What is family responsibility discrimination and is it illegal?

Today, many workers have caregiving responsibilities for children, older adults, or sick or disabled family members. Unfortunately, those workers sometimes face discrimination in the workplace because employers (i) do not want employees’ familial responsibilities to affect the employers’ bottom line, (ii) have preconceived notions about who should be caring for family members, (ii) mistakenly believe that caregivers’ work will be affected by their familial responsibilities, and/or (iv) simply do not understand their legal obligation to provide leave in certain circumstances. Regardless of the reasons for the discrimination, under certain circumstances, it is unlawful to discriminate against employees with family responsibilities. Indeed, that was the basis for a recent case in Bergen County.

Tenafly Pediatrics, which operates six offices in North Jersey, including Fort Lee, Paramus, Oakland, and Tenafly, recently agreed to pay $45,000 to settle the claim of a former employee who sued the medical group for wrongful termination. Allison Blair, a billing coordinator with the pediatric group for more than seven years, was fired after taking time off to care for her terminally ill father. Before beginning what wound up being a 9 day leave, Ms. Blair had informed her supervisors about her father’s serious medical condition and her intention to take legally protected leave pursuant to New Jersey’s Family Leave Act. Upon returning to work after her father’s death, Ms. Blair was fired for her “unexcused” absence.

The Family and Medical Leave Act & New Jersey Family Leave Act

Both the federal Family and Medical Leave Act (FMLA) and the New Jersey Family Leave Act (NJFLA) provide certain employees with up to 12 weeks of unpaid job-protected leave in a twelve month period to care for certain classes of seriously ill relatives or for the birth or adoption of a child. The FMLA also provides such unpaid, job-protected leave for employees’ own serious health condition or to deal with certain qualifying situations arising from military service, such as deployments, of employees’ spouses, children or parents. Whether or not particular employees are covered by either the FMLA and/or NJFLA depends upon various factors including, but not limited to, whether their employers employ at least 50 employees within a 75 mile radius of the location where the employee seeking leave works and whether the employee seeking leave has worked a minimum number of hours during the prior twelve month period. Employees who are entitled to the protections of either the FMLA or NJFLA are also protected from retaliation including, but not limited to, wrongful termination for exercising their rights under those laws.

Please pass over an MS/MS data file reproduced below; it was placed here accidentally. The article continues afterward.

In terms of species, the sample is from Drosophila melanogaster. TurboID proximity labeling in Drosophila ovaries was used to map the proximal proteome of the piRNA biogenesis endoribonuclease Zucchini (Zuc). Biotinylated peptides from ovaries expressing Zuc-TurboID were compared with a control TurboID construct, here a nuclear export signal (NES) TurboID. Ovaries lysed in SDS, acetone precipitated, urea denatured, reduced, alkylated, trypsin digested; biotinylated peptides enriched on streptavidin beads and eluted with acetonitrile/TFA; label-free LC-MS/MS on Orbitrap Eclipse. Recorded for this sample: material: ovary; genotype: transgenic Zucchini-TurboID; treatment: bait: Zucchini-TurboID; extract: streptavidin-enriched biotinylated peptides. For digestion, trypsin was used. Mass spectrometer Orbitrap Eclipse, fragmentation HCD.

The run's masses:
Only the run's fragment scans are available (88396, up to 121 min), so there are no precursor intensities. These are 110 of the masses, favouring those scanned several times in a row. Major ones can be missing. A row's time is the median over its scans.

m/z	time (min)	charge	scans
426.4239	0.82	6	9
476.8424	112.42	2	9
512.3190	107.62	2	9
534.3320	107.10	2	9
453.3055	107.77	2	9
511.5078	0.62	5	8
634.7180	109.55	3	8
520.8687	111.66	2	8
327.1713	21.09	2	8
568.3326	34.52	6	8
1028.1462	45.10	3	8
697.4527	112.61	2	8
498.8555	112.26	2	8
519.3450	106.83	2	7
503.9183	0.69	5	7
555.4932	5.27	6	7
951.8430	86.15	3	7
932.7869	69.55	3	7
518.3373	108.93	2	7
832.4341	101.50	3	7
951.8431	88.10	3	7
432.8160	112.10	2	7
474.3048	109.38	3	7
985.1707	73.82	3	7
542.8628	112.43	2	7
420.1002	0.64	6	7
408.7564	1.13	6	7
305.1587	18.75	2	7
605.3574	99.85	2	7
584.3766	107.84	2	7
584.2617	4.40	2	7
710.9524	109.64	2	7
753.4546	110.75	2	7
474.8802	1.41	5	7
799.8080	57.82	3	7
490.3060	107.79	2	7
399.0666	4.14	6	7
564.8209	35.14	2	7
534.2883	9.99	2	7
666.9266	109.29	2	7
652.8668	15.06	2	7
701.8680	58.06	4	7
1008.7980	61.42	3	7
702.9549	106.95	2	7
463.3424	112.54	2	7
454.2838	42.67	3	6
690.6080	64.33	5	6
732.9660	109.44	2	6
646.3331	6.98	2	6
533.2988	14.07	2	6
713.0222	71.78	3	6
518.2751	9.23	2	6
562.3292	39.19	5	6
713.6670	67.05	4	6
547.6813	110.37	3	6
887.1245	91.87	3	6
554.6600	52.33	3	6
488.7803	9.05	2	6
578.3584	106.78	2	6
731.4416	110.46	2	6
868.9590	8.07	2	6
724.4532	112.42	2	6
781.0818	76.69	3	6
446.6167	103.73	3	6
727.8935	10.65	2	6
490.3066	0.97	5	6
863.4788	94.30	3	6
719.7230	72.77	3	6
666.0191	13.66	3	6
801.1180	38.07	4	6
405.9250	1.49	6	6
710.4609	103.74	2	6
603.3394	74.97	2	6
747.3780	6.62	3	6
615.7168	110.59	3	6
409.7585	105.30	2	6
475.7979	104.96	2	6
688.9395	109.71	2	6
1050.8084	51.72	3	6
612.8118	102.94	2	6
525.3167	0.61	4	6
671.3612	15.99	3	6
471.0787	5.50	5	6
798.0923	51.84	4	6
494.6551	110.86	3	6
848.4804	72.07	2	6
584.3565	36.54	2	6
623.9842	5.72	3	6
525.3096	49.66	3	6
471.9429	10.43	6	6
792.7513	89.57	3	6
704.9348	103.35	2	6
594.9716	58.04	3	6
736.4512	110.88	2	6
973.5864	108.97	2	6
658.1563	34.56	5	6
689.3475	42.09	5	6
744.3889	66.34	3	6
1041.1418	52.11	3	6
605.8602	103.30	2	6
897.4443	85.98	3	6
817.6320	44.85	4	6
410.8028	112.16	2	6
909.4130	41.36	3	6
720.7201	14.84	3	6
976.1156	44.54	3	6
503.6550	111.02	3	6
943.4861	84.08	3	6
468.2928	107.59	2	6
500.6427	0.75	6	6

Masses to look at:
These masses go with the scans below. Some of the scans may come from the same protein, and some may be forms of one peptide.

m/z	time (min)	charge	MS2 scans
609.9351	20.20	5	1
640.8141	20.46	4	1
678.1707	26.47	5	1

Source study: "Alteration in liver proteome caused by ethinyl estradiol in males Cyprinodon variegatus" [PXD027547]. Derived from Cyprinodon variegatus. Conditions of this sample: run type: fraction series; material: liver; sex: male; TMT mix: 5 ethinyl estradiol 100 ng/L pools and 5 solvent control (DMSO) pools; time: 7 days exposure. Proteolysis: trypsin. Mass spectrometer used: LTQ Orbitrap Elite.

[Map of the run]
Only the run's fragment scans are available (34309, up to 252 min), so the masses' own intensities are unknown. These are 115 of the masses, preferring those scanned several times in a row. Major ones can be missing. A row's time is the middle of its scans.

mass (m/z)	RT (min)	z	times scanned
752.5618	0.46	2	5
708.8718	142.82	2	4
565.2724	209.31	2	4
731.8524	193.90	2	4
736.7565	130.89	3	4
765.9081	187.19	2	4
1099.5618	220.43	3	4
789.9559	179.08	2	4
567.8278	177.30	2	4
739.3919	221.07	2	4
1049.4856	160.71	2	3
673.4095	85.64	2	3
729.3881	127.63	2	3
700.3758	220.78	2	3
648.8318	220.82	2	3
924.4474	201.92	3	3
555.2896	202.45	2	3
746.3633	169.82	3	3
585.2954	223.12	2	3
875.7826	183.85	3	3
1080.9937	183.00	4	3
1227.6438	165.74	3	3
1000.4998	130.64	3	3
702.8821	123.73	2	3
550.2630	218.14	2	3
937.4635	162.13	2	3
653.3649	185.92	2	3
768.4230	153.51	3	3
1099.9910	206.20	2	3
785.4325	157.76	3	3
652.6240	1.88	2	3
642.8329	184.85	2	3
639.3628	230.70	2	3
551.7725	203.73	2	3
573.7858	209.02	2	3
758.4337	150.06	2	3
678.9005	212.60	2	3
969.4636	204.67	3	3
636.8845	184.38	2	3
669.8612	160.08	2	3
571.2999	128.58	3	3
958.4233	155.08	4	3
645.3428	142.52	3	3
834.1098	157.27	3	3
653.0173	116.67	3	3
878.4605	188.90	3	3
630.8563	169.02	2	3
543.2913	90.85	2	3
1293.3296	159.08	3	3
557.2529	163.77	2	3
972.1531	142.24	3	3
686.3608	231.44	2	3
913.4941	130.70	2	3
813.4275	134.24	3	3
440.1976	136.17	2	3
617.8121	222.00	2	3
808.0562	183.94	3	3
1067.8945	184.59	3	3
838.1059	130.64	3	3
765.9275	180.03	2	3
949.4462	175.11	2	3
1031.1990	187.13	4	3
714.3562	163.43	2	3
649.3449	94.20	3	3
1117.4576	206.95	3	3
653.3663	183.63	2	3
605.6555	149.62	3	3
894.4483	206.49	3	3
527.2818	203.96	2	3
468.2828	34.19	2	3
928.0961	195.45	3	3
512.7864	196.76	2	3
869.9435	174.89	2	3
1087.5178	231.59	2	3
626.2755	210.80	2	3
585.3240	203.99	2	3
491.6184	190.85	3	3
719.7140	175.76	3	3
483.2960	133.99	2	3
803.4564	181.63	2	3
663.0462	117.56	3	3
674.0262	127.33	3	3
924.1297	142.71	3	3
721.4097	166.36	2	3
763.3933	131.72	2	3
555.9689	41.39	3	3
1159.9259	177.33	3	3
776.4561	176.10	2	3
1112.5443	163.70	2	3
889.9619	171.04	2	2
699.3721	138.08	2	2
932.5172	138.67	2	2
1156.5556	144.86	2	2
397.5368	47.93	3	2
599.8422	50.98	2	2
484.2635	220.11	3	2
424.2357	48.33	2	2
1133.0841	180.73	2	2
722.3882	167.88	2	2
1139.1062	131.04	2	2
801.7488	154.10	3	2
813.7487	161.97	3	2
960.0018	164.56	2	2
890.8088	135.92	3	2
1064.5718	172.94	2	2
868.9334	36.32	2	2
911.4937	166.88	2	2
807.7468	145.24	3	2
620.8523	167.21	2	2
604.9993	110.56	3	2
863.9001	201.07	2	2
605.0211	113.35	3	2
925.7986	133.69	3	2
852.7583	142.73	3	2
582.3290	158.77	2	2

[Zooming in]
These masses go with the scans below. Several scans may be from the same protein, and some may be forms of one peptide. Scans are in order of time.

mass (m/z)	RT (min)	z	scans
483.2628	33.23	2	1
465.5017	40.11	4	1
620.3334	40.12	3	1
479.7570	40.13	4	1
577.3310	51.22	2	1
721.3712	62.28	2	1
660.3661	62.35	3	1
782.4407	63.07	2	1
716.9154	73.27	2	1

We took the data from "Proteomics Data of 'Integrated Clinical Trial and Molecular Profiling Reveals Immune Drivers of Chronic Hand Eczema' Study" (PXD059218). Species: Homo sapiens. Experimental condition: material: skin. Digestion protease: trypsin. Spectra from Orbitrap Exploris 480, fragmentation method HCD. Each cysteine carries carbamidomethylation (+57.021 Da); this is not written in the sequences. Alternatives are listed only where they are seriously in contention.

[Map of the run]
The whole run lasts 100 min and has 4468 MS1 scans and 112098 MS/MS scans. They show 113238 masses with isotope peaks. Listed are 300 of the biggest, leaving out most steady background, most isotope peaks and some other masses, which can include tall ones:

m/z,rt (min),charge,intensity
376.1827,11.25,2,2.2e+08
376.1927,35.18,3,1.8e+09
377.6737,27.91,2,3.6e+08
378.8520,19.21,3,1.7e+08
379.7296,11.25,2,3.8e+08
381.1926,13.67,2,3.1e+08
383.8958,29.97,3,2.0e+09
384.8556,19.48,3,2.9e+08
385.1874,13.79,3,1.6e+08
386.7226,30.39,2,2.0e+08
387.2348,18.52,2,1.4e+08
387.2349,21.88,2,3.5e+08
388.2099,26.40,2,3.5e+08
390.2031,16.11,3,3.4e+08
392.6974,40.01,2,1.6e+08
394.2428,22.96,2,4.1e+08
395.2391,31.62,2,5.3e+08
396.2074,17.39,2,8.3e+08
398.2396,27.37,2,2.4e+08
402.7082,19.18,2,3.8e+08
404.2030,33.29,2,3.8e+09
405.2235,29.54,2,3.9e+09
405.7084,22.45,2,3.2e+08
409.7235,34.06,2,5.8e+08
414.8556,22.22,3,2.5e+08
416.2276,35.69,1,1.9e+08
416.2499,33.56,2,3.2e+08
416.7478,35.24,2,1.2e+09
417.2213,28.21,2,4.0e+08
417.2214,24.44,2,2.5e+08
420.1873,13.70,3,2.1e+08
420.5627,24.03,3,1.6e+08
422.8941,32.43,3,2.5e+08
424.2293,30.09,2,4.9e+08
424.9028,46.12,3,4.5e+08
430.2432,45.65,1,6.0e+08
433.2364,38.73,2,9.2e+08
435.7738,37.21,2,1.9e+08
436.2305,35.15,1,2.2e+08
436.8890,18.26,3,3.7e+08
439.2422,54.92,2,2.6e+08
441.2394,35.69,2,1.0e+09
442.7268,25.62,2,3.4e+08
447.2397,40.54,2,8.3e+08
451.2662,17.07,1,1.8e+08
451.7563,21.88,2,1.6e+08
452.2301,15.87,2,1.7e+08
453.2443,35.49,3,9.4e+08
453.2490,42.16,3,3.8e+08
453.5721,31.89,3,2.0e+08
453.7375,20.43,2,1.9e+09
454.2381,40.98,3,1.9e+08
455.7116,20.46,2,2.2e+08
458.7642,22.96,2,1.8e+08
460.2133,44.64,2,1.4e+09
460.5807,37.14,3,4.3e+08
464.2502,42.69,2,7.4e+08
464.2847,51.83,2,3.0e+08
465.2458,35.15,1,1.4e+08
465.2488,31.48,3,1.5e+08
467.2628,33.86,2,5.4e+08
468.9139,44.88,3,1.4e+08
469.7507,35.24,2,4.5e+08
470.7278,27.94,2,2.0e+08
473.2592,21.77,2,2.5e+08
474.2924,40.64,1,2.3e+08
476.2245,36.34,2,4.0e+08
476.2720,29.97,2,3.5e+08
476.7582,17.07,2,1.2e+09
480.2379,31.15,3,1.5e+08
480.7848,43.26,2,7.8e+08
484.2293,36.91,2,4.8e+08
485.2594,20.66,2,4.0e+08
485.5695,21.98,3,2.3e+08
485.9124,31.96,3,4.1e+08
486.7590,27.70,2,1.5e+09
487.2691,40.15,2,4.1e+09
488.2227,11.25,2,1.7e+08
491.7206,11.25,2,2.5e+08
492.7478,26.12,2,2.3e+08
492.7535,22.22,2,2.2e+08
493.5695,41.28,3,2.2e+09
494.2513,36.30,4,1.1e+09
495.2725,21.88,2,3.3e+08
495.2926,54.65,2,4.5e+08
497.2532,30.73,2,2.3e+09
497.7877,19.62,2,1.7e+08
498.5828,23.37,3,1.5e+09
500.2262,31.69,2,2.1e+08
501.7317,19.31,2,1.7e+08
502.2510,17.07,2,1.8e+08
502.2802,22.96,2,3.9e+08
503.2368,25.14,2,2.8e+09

Tenafly Pediatrics’ Claims

The medical group claimed, in part, that Ms. Blair failed to complete certain paperwork and follow proper procedures by not submitting a state FL-1 form. That form, however, is used to provide employees on family leave with some level of income during their leave and is not required to simply take leave. In fact, verbal notice of a planned absence is sufficient to trigger employers’ obligation to provide legally protected leave.


Although the pediatric group admitted no wrongdoing in entering into the settlement, it must now pay Ms. Blair $45,000 to settle her claim. The Director of the DCR made clear that “employee[s] should not have to be forced to choose between keeping [their] job[s] and tending to the serious health condition of a family member”. He also made clear that “New Jersey’s family leave laws were created to maintain the integrity of the family unit”.

What is Caregiver Discrimination?

Family Responsibilities Discrimination, which is also sometimes referred to as caregiver discrimination, is not necessarily classified as unlawful in and of itself; however, under certain circumstances it may constitute violations of the FMLA or NJFLA as was the case with Ms. Blair. Family Responsibility Discrimination may also be unlawful under New Jersey’s Law Against Discrimination (LAD) if the discrimination is targeted toward certain workers because of protected characteristics. Violations of the LAD centering on familial responsibility discrimination arise most often in situations where certain workers, for example female employees, are treated less favorably than their male colleagues or denied certain opportunities because of the erroneous perception that women will not work as hard as men given their greater family obligations. In short, when pregnant women, mothers and/or fathers of young children, and employees with aging parents, sick spouses or partners or children are rejected for hire, passed over for promotion, demoted, harassed, and/or terminated – despite being qualified for the job and/or good performance – it may be considered caregiver discrimination and, more importantly, under certain circumstances, violate the FMLA, NJFLA or LAD.

If you believe you have been the victim of caregiver discrimination, discriminated or retaliated against for requesting FMLA or NJFLA leave or exercising your rights under those laws, you should consult with a qualified employment attorney.